I feel fortunate that our commune is one of the few to take up the battle to access state funds that not just restore but pro-actively test and reinforce communal houses with adjoining walls.  It by no means offers an assured guarantee that your house will still be standing at the time of a strong and shallow earthquake, but it will help along the lines of ‘stronger together’.  The grant covers tidying up after builders, geometras and architects who have historically been paid for anti-seismic measures by their clients but whose work falls short of changeable legal requirements, something we found out all too directly with an aspect of our own house this summer.  Despite rage and annoyance with the ‘approved’ and ‘recommended’ person in our case and the inconvenience of the house being out of action, thank goodness the comune is making it as safe as it can possibly be to withstand an earthquake, although it is crazy that a state whose economy is faltering is forced to pick up the bill for shoddy workmanship that leaves people vulnerable.
If anything good can come from yet after another huge loss of life from an earthquake it will be that Italy makes the take-up of these funds mandatory by local comunes. By proactively protecting the people of some of Italy’s most beautiful, but seismically ‘at risk’ historic villages and towns, a compassionate and democratic government is undertaking its main duty, care of its population, upkeep of their cultural heritage and protection where possible of their livelihoods.
Italy needs to show the world it is catching up with other equally at risk nations like Japan or the state of California.   If such measures had been put in place after the L’Aquila earthquake would a state of emergency have been declared yet again in the towns and villages within the Abruzzo provinces of Northern Teramo and L’Aquila after the most recent Amatrice earthquake? Appointing independent architects and geometras with no local ties to supervise, over-rule and sign off all new construction and restoration should be the government’s immediate measure in the long-term protection of lives in Italy’s seismic areas.  It may just reduce the impact of cronyism on what is a matter of life and death.

Spaghetti All'Amatricina

Spaghetti All'Amatricina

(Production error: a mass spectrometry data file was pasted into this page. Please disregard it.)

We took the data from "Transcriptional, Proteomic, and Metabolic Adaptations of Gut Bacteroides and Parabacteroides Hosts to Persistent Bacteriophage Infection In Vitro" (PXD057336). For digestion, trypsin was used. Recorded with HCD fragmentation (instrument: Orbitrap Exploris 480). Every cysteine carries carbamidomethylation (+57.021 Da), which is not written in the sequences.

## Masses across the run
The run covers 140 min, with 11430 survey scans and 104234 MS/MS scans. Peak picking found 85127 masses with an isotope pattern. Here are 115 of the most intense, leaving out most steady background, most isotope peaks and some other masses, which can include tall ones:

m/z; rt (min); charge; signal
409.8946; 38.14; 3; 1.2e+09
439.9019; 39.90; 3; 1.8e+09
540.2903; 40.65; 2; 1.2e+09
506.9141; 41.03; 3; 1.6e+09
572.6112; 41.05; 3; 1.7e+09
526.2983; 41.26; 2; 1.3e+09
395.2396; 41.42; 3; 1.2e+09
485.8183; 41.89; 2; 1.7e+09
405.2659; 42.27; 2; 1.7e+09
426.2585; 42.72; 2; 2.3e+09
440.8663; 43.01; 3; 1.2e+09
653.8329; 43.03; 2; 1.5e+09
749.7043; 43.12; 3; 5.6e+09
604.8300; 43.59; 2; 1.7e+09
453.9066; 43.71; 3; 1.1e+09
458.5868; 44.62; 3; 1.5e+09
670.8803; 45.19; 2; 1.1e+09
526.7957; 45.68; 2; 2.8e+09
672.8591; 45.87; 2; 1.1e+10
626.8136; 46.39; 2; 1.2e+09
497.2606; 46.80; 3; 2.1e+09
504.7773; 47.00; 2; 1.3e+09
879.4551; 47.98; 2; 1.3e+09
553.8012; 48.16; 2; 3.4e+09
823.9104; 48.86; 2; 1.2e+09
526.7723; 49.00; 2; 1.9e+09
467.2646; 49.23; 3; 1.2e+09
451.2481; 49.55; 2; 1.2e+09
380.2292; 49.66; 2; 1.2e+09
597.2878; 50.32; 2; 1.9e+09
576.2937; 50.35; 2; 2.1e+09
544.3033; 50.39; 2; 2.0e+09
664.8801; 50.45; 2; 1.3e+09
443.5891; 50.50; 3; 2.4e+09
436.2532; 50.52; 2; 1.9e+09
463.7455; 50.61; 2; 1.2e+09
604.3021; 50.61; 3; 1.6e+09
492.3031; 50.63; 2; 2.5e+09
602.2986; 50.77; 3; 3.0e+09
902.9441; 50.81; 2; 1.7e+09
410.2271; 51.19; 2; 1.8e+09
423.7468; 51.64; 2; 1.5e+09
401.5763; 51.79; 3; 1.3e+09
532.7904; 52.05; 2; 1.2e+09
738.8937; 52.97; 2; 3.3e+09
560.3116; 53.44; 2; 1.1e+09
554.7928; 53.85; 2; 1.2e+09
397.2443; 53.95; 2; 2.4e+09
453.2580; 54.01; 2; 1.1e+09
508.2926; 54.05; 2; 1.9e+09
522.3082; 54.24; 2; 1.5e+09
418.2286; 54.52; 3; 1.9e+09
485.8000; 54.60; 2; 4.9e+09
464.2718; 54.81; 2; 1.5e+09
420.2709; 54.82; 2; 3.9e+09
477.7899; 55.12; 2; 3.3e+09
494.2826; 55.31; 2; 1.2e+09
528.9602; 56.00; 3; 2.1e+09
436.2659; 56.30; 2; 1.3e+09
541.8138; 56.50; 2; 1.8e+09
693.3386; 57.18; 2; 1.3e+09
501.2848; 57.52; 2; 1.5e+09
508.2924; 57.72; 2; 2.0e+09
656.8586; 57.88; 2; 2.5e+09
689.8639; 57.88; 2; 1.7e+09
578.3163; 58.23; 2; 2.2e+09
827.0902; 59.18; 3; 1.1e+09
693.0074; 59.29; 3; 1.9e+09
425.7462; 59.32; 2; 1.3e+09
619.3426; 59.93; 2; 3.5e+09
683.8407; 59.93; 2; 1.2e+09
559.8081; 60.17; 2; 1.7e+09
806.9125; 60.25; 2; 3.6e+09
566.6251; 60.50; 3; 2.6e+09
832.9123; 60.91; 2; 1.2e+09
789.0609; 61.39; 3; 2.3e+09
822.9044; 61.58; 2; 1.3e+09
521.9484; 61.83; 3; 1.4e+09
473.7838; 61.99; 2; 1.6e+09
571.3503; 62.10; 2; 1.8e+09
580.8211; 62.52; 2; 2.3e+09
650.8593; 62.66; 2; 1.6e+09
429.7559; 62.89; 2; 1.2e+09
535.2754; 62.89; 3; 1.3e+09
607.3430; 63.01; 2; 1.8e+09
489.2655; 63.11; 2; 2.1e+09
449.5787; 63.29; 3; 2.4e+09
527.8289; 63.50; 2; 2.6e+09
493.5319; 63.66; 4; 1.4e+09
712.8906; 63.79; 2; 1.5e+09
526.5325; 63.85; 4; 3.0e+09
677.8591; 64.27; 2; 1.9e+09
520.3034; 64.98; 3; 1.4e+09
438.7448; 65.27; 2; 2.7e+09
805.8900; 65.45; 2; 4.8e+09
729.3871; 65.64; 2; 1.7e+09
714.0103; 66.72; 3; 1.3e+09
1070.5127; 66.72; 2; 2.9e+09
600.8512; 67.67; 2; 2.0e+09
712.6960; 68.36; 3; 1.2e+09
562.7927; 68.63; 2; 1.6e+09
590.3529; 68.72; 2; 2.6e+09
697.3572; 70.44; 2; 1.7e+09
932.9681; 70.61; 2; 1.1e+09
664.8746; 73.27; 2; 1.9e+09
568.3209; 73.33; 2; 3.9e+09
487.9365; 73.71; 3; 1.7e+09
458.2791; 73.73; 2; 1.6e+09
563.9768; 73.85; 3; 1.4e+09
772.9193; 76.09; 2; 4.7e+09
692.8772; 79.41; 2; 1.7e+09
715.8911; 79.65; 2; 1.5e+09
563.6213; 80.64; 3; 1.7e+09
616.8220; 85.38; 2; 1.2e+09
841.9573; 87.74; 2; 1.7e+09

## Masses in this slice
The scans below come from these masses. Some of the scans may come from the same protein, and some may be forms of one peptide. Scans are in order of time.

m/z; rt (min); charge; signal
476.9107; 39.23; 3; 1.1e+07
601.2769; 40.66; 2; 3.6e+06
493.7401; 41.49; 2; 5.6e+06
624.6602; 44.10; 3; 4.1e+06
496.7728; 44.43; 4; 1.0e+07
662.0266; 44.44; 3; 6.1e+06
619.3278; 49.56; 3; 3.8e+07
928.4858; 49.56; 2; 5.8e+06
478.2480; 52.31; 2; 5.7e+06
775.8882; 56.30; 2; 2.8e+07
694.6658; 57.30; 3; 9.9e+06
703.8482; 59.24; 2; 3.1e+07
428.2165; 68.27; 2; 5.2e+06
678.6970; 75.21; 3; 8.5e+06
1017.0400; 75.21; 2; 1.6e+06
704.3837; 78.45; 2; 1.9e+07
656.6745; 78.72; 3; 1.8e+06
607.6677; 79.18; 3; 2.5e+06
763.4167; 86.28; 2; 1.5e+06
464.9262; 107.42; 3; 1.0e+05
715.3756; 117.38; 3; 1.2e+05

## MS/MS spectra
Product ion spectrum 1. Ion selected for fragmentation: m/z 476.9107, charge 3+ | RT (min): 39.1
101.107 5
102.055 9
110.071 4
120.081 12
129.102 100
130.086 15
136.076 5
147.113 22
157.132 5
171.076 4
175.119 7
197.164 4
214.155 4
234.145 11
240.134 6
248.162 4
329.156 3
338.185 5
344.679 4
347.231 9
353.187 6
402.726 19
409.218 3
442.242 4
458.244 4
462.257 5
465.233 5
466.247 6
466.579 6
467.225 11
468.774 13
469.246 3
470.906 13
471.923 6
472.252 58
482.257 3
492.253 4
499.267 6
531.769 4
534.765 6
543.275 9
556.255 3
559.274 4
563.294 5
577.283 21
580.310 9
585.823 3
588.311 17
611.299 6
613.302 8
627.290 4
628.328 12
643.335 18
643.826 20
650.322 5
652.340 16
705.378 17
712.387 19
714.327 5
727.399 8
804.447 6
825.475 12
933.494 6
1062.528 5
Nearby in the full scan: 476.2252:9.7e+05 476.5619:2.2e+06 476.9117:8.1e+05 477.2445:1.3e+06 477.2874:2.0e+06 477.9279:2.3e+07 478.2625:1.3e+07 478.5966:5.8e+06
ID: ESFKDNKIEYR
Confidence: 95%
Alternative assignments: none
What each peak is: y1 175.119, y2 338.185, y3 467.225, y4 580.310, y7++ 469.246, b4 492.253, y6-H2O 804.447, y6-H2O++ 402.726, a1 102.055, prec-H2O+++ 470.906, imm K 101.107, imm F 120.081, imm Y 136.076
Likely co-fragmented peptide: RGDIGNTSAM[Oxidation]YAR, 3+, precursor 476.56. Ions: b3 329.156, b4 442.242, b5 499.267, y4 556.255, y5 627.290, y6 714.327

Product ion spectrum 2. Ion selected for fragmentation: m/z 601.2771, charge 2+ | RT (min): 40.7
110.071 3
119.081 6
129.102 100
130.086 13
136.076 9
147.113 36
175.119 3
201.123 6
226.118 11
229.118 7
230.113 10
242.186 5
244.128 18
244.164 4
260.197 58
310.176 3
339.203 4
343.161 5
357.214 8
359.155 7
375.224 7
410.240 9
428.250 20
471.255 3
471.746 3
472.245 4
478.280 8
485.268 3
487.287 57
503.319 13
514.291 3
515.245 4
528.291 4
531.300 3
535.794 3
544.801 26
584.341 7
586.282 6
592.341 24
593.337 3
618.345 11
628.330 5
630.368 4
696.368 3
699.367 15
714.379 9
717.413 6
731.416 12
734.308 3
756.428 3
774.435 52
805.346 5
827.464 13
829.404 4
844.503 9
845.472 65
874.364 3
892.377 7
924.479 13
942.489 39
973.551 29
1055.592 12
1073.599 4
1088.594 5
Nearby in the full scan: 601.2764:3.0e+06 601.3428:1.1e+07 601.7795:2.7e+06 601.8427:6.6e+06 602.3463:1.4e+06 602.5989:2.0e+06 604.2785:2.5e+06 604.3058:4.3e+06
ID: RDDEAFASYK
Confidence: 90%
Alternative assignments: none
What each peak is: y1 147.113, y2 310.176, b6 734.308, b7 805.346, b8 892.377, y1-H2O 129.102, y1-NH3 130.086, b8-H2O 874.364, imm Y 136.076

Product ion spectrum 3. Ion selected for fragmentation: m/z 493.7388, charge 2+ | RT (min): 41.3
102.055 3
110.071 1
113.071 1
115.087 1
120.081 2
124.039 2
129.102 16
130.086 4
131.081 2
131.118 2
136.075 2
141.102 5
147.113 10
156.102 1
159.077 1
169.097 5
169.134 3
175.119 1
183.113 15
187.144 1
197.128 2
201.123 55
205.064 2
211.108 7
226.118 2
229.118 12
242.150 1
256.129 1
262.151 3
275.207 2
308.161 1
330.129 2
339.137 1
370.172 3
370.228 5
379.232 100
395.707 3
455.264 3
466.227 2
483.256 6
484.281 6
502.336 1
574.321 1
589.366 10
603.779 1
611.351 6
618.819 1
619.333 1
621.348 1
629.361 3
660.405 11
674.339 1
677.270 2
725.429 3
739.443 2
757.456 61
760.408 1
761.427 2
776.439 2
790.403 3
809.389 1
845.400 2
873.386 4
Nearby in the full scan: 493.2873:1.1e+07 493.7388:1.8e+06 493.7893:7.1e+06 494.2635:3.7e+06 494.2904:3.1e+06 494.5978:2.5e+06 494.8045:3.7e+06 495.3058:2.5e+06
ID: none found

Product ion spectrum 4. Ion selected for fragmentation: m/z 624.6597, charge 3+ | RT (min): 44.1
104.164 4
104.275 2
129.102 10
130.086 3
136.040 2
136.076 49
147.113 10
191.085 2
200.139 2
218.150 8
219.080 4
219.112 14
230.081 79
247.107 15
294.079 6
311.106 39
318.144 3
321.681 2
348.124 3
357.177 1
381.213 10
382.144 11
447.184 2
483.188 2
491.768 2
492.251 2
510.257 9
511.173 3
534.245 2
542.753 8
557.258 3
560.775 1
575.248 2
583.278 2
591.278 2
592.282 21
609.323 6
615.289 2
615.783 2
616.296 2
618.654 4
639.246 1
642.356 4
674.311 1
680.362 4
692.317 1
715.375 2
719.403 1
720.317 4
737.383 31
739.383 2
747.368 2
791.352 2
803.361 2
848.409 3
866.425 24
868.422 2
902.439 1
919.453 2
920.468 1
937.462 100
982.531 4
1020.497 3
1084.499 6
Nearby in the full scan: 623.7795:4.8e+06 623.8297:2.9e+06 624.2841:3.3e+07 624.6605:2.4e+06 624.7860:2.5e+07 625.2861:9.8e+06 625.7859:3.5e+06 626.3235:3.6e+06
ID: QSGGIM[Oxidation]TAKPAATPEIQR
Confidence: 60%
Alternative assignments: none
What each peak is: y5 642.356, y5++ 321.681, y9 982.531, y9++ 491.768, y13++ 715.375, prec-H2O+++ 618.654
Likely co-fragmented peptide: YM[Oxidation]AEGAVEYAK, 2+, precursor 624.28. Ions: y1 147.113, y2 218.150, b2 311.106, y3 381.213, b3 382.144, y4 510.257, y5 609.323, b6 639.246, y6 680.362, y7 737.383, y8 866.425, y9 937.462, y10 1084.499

Sam DunhamSam Dunham
Prep Time 15 minutes
Cook Time 15 minutes
Total Time 30 minutes
Course Dinner
Cuisine Italian
Servings 7


  • 400 g high quality Italian spaghetti Recommended pasta: De Cecco n. 12
  • 250 g Guanciale
  • 500 g fresh Casalino or San Marzano tomatoes
  • 150 Pecorino
  • 1 tablespoon of Lard
  • 1 red Chili not too spicy
  • 1 handful of salt to pasta


  • Cut the slices of guanciale into long strips, uniform and of the same thickness
  • Scald the tomatoes in boiling water and then peel, removing the central part and the seeds. Cut the tomato into pieces and place them into a bowl with their juice.
  • Grate the pecorino, make sure you do not use Pecorino Romano as its flavour is too strong and it's too salty.
  • In a frying pan add a tablespoon of lard and let it warm on a high heat so that it completely covers the bottom of the pan.
  • Add the red chili pepper and the strips of guanciale turning them immediately with a wooden spoon. Reduce the heat and fry the guanciale for a few minutes, until it has reached a light golden yellow colour.
  • Stop the frying and pour the prepared tomato into the frying pan. Cook the sauce for about 10 minutes, turning occasionally, until it reaches the right degree of density and fluidity.
  • When it is cooked, remove the red chili and drain the cooked spaghetti. Put the spaghetti into the fryingpan and saute it, adding the grated pecorino, a little at time. Pour the spaghetti in a dish, garnish it with some more pecorino and serve hot.
Tried this recipe?Let us know how it was!
Sam Dunham
Author: Sam Dunham

Sam is a very lucky midlife 'mamma' to A who is 12 and juggles her work as a self-employed freelance SEO food and travel copywriter and EFL teacher. She is the founder of the Life In Abruzzo Cultural Association, co-founder of Let's Blog Abruzzo. she is the founder of the 'English in the Woods' initiative, teaching English outdoors in a forest style school.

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Helen Free
Helen Free
29 August 2016 01:04

You have tackled the personal, emotional and practical here. That takes guts. A new campaign to ask the right questions should be forthcoming from locals.